POV-Ray performance is essentially the same in this test.
WinRAR 5.60b3: Archiving Tool
My compression tool of choice is often WinRAR, having been one of the first tools a number of my generation used over two decades ago. The interface has not changed much, although the integration with Windows right click commands is always a plus. It has no in-built test, so we run a compression over a set directory containing over thirty 60-second video files and 2000 small web-based files at a normal compression rate.
WinRAR is variable threaded but also susceptible to caching, so in our test we run it 10 times and take the average of the last five, leaving the test purely for raw CPU compute performance.
WinRAR is one of the more memory sensitive benchmarks and encoding can gain from having higher performance memory installed. Both kits of DC memory show benefit here and outperform the standard kits consistently.
7-zip v1805: Popular Open-Source Encoding Engine
Out of our compression/decompression tool tests, 7-zip is the most requested and comes with a built-in benchmark. For our test suite, we’ve pulled the latest version of the software and we run the benchmark from the command line, reporting the compression, decompression, and a combined score.
It is noted in this benchmark that the latest multi-die processors have very bi-modal performance between compression and decompression, performing well in one and badly in the other. There are also discussions around how the Windows Scheduler is implementing every thread. As we get more results, it will be interesting to see how this plays out.
The DC memory also displays consistently better performance over standard capacity memory in 7-Zip.
3D Particle Movement v2.1: Brownian Motion
Our 3DPM test is a custom built benchmark designed to simulate six different particle movement algorithms of points in a 3D space. The algorithms were developed as part of my PhD., and while ultimately perform best on a GPU, provide a good idea on how instruction streams are interpreted by different microarchitectures.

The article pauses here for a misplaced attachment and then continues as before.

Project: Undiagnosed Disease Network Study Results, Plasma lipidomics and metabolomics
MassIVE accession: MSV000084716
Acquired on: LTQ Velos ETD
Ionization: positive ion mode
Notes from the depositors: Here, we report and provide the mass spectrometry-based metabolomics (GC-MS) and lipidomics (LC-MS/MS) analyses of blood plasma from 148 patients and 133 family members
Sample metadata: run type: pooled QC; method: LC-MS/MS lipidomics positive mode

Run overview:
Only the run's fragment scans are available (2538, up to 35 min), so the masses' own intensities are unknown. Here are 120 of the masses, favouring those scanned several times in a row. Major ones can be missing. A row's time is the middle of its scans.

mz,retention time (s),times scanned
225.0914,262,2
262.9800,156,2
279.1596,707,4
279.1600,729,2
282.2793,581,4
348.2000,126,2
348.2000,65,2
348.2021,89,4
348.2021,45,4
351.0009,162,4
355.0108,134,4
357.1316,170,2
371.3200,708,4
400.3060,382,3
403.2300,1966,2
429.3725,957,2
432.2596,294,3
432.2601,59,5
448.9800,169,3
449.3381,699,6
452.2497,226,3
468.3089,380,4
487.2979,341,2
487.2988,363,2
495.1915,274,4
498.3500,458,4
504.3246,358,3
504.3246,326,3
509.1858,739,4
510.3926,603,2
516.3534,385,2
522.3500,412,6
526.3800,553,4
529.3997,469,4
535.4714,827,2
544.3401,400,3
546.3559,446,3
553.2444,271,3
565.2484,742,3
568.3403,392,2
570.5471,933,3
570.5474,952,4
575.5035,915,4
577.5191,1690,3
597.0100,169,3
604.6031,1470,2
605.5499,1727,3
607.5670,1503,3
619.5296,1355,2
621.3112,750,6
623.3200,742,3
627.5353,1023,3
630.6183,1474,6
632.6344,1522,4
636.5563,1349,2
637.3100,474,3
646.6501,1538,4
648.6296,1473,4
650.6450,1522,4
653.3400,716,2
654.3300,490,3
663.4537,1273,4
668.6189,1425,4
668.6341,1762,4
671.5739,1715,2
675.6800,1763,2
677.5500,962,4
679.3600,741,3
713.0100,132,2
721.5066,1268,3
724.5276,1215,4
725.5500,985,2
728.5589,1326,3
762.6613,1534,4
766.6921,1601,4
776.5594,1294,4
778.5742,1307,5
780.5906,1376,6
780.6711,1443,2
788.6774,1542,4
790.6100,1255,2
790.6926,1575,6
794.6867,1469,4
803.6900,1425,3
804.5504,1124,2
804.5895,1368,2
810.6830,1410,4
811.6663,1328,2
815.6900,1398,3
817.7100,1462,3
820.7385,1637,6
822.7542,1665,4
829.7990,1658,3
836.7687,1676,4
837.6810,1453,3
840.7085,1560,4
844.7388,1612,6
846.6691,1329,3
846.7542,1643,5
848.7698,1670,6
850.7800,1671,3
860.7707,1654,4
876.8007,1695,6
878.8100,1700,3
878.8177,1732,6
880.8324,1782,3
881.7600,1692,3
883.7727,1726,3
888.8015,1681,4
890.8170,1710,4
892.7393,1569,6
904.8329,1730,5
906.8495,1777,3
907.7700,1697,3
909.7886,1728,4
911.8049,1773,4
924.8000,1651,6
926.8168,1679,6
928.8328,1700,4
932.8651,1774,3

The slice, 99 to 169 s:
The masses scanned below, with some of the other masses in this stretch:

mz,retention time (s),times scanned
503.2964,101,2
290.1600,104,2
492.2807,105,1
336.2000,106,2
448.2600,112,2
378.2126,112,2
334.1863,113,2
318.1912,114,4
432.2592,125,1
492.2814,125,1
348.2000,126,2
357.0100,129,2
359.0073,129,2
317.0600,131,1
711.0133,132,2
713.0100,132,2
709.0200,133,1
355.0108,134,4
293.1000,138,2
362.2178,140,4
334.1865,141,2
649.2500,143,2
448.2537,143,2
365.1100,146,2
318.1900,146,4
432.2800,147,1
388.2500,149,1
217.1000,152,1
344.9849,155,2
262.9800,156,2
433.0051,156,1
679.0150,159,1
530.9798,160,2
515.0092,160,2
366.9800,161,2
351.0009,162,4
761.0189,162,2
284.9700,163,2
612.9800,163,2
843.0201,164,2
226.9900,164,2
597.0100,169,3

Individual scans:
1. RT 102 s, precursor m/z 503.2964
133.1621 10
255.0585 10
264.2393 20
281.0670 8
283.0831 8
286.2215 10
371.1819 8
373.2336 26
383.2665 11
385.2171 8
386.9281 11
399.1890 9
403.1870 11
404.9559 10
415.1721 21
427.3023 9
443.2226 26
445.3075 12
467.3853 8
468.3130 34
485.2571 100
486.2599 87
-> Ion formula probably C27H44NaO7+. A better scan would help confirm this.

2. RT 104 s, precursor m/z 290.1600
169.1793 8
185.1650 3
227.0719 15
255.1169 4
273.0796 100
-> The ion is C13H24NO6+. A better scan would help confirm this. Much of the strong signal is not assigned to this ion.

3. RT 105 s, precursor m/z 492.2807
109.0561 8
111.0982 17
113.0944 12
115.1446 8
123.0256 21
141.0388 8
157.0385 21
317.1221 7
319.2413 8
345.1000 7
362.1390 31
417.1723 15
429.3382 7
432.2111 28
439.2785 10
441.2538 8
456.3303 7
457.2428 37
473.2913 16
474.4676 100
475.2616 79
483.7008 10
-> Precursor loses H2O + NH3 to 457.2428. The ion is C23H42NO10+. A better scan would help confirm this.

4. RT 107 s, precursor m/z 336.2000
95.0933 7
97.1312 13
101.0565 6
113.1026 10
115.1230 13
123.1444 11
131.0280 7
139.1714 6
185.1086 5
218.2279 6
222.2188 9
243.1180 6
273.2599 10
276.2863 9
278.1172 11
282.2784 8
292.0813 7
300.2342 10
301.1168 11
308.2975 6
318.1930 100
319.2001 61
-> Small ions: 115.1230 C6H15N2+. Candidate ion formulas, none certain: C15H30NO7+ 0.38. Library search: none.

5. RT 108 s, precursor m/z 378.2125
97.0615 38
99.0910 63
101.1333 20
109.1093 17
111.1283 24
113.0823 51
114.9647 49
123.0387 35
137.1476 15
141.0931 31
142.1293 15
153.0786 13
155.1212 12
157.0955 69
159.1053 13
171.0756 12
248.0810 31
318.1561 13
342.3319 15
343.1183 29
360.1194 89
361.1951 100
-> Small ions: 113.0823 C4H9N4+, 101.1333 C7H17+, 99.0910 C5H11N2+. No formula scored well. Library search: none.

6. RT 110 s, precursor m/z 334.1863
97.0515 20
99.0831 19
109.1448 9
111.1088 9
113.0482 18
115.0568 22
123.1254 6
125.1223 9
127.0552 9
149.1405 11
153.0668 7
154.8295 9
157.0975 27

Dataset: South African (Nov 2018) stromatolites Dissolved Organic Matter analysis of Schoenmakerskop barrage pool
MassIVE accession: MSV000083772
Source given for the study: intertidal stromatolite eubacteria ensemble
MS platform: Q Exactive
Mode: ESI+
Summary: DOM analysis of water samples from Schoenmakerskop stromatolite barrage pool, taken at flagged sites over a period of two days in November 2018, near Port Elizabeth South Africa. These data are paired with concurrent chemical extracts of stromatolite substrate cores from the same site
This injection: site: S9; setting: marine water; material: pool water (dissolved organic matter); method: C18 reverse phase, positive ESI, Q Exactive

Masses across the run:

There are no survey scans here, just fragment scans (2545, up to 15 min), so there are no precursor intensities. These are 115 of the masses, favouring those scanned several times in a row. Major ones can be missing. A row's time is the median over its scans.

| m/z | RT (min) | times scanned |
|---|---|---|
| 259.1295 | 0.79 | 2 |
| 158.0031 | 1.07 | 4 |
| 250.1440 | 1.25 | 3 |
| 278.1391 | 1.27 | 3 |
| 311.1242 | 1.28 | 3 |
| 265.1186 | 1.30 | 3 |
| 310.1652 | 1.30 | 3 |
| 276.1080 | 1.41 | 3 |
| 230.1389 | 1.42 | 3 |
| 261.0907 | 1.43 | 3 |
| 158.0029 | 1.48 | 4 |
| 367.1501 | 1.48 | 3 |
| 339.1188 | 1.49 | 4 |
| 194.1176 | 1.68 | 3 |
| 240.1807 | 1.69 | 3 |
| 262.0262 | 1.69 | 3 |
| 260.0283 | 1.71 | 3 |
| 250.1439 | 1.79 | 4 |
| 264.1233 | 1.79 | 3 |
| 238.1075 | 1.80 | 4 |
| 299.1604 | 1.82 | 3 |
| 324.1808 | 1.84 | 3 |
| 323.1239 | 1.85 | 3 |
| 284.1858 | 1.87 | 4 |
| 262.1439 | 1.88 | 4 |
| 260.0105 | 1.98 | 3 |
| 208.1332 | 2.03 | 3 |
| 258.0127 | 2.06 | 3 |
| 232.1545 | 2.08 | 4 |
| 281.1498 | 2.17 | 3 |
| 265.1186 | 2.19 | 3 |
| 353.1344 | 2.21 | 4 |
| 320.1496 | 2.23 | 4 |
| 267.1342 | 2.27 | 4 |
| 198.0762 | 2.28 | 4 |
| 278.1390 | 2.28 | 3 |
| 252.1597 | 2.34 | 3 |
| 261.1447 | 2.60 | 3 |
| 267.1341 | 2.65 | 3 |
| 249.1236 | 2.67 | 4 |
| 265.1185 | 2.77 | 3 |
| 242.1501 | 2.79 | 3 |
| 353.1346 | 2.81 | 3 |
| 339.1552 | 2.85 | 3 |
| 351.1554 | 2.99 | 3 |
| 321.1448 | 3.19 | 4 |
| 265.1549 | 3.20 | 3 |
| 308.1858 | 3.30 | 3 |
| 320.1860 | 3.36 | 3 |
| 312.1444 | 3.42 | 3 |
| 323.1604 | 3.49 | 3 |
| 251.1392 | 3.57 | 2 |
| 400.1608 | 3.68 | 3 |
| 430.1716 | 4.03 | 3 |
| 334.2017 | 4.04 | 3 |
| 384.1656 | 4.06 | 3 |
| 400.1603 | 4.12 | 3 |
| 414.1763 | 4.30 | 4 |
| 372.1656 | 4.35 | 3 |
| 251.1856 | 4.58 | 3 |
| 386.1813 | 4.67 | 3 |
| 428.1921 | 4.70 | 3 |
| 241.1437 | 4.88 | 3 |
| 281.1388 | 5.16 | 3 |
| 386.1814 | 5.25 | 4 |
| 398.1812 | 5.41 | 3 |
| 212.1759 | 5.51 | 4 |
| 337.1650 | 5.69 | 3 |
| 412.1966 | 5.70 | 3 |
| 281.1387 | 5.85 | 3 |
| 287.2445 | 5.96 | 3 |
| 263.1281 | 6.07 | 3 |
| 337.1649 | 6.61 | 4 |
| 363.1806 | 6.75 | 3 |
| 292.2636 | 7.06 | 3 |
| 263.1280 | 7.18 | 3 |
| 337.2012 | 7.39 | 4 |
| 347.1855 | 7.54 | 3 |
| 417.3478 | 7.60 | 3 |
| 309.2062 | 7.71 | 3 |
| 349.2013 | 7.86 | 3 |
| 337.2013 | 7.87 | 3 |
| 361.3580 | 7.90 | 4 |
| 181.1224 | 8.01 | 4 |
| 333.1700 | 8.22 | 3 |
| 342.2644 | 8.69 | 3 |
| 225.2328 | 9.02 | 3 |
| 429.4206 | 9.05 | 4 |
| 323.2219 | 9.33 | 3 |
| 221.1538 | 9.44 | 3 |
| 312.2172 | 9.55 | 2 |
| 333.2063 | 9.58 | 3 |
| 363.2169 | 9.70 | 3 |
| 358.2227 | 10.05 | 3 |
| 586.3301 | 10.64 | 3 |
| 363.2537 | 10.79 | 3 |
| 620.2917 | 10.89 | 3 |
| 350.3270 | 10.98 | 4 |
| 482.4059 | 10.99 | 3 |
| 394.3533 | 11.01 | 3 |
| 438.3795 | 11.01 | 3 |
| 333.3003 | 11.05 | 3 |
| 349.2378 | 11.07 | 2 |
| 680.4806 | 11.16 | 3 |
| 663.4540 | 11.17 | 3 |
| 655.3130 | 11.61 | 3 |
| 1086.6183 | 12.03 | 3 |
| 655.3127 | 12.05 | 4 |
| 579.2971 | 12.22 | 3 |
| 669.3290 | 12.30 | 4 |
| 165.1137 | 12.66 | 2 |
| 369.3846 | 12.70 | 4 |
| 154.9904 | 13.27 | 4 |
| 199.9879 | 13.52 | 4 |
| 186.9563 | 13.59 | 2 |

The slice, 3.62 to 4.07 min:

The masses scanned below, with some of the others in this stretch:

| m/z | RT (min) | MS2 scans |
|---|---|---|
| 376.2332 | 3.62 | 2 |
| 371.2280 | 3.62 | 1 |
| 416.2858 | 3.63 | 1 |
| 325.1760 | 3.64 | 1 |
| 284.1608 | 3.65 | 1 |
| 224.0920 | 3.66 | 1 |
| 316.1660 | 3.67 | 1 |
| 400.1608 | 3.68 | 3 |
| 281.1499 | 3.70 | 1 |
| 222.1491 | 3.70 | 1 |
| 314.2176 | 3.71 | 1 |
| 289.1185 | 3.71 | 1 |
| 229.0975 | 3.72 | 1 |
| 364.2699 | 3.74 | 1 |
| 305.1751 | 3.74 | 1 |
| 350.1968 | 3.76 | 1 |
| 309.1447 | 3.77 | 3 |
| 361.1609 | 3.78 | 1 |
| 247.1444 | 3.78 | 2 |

A key part of the algorithms is the random number generation – we use relatively fast generation which ends up implementing dependency chains in the code. The upgrade over the naïve first version of this code solved for false sharing in the caches, a major bottleneck. We are also looking at AVX2 and AVX512 versions of this benchmark for future reviews.
For this test, we run a stock particle set over the six algorithms for 20 seconds apiece, with 10 second pauses, and report the total rate of particle movement, in millions of operations (movements) per second. We use a non-AVX version here.
3DPM v2.1 can be downloaded from our server: 3DPMv2.1.rar (13.0 MB)
Results in our 3DPM benchmark are all within a percent from top to bottom and there isn't much benefit.
DigiCortex 1.20: Sea Slug Brain Simulation
This benchmark was originally designed for simulation and visualization of neuron and synapse activity, as is commonly found in the brain. The software comes with a variety of benchmark modes, and we take the small benchmark which runs a 32k neuron / 1.8B synapse simulation, equivalent to a Sea Slug.
We report the results as the ability to simulate the data as a fraction of real-time, so anything above a ‘one’ is suitable for real-time work. Out of the two modes, a ‘non-firing’ mode which is DRAM heavy and a ‘firing’ mode which has CPU work, we choose the latter. Despite this, the benchmark is still affected by DRAM speed a fair amount.
DigiCortex can be downloaded from http://www.digicortex.net/
Similarly, there is no real benefit to the new memory. The G.Skill is higher than the ZADAK again however.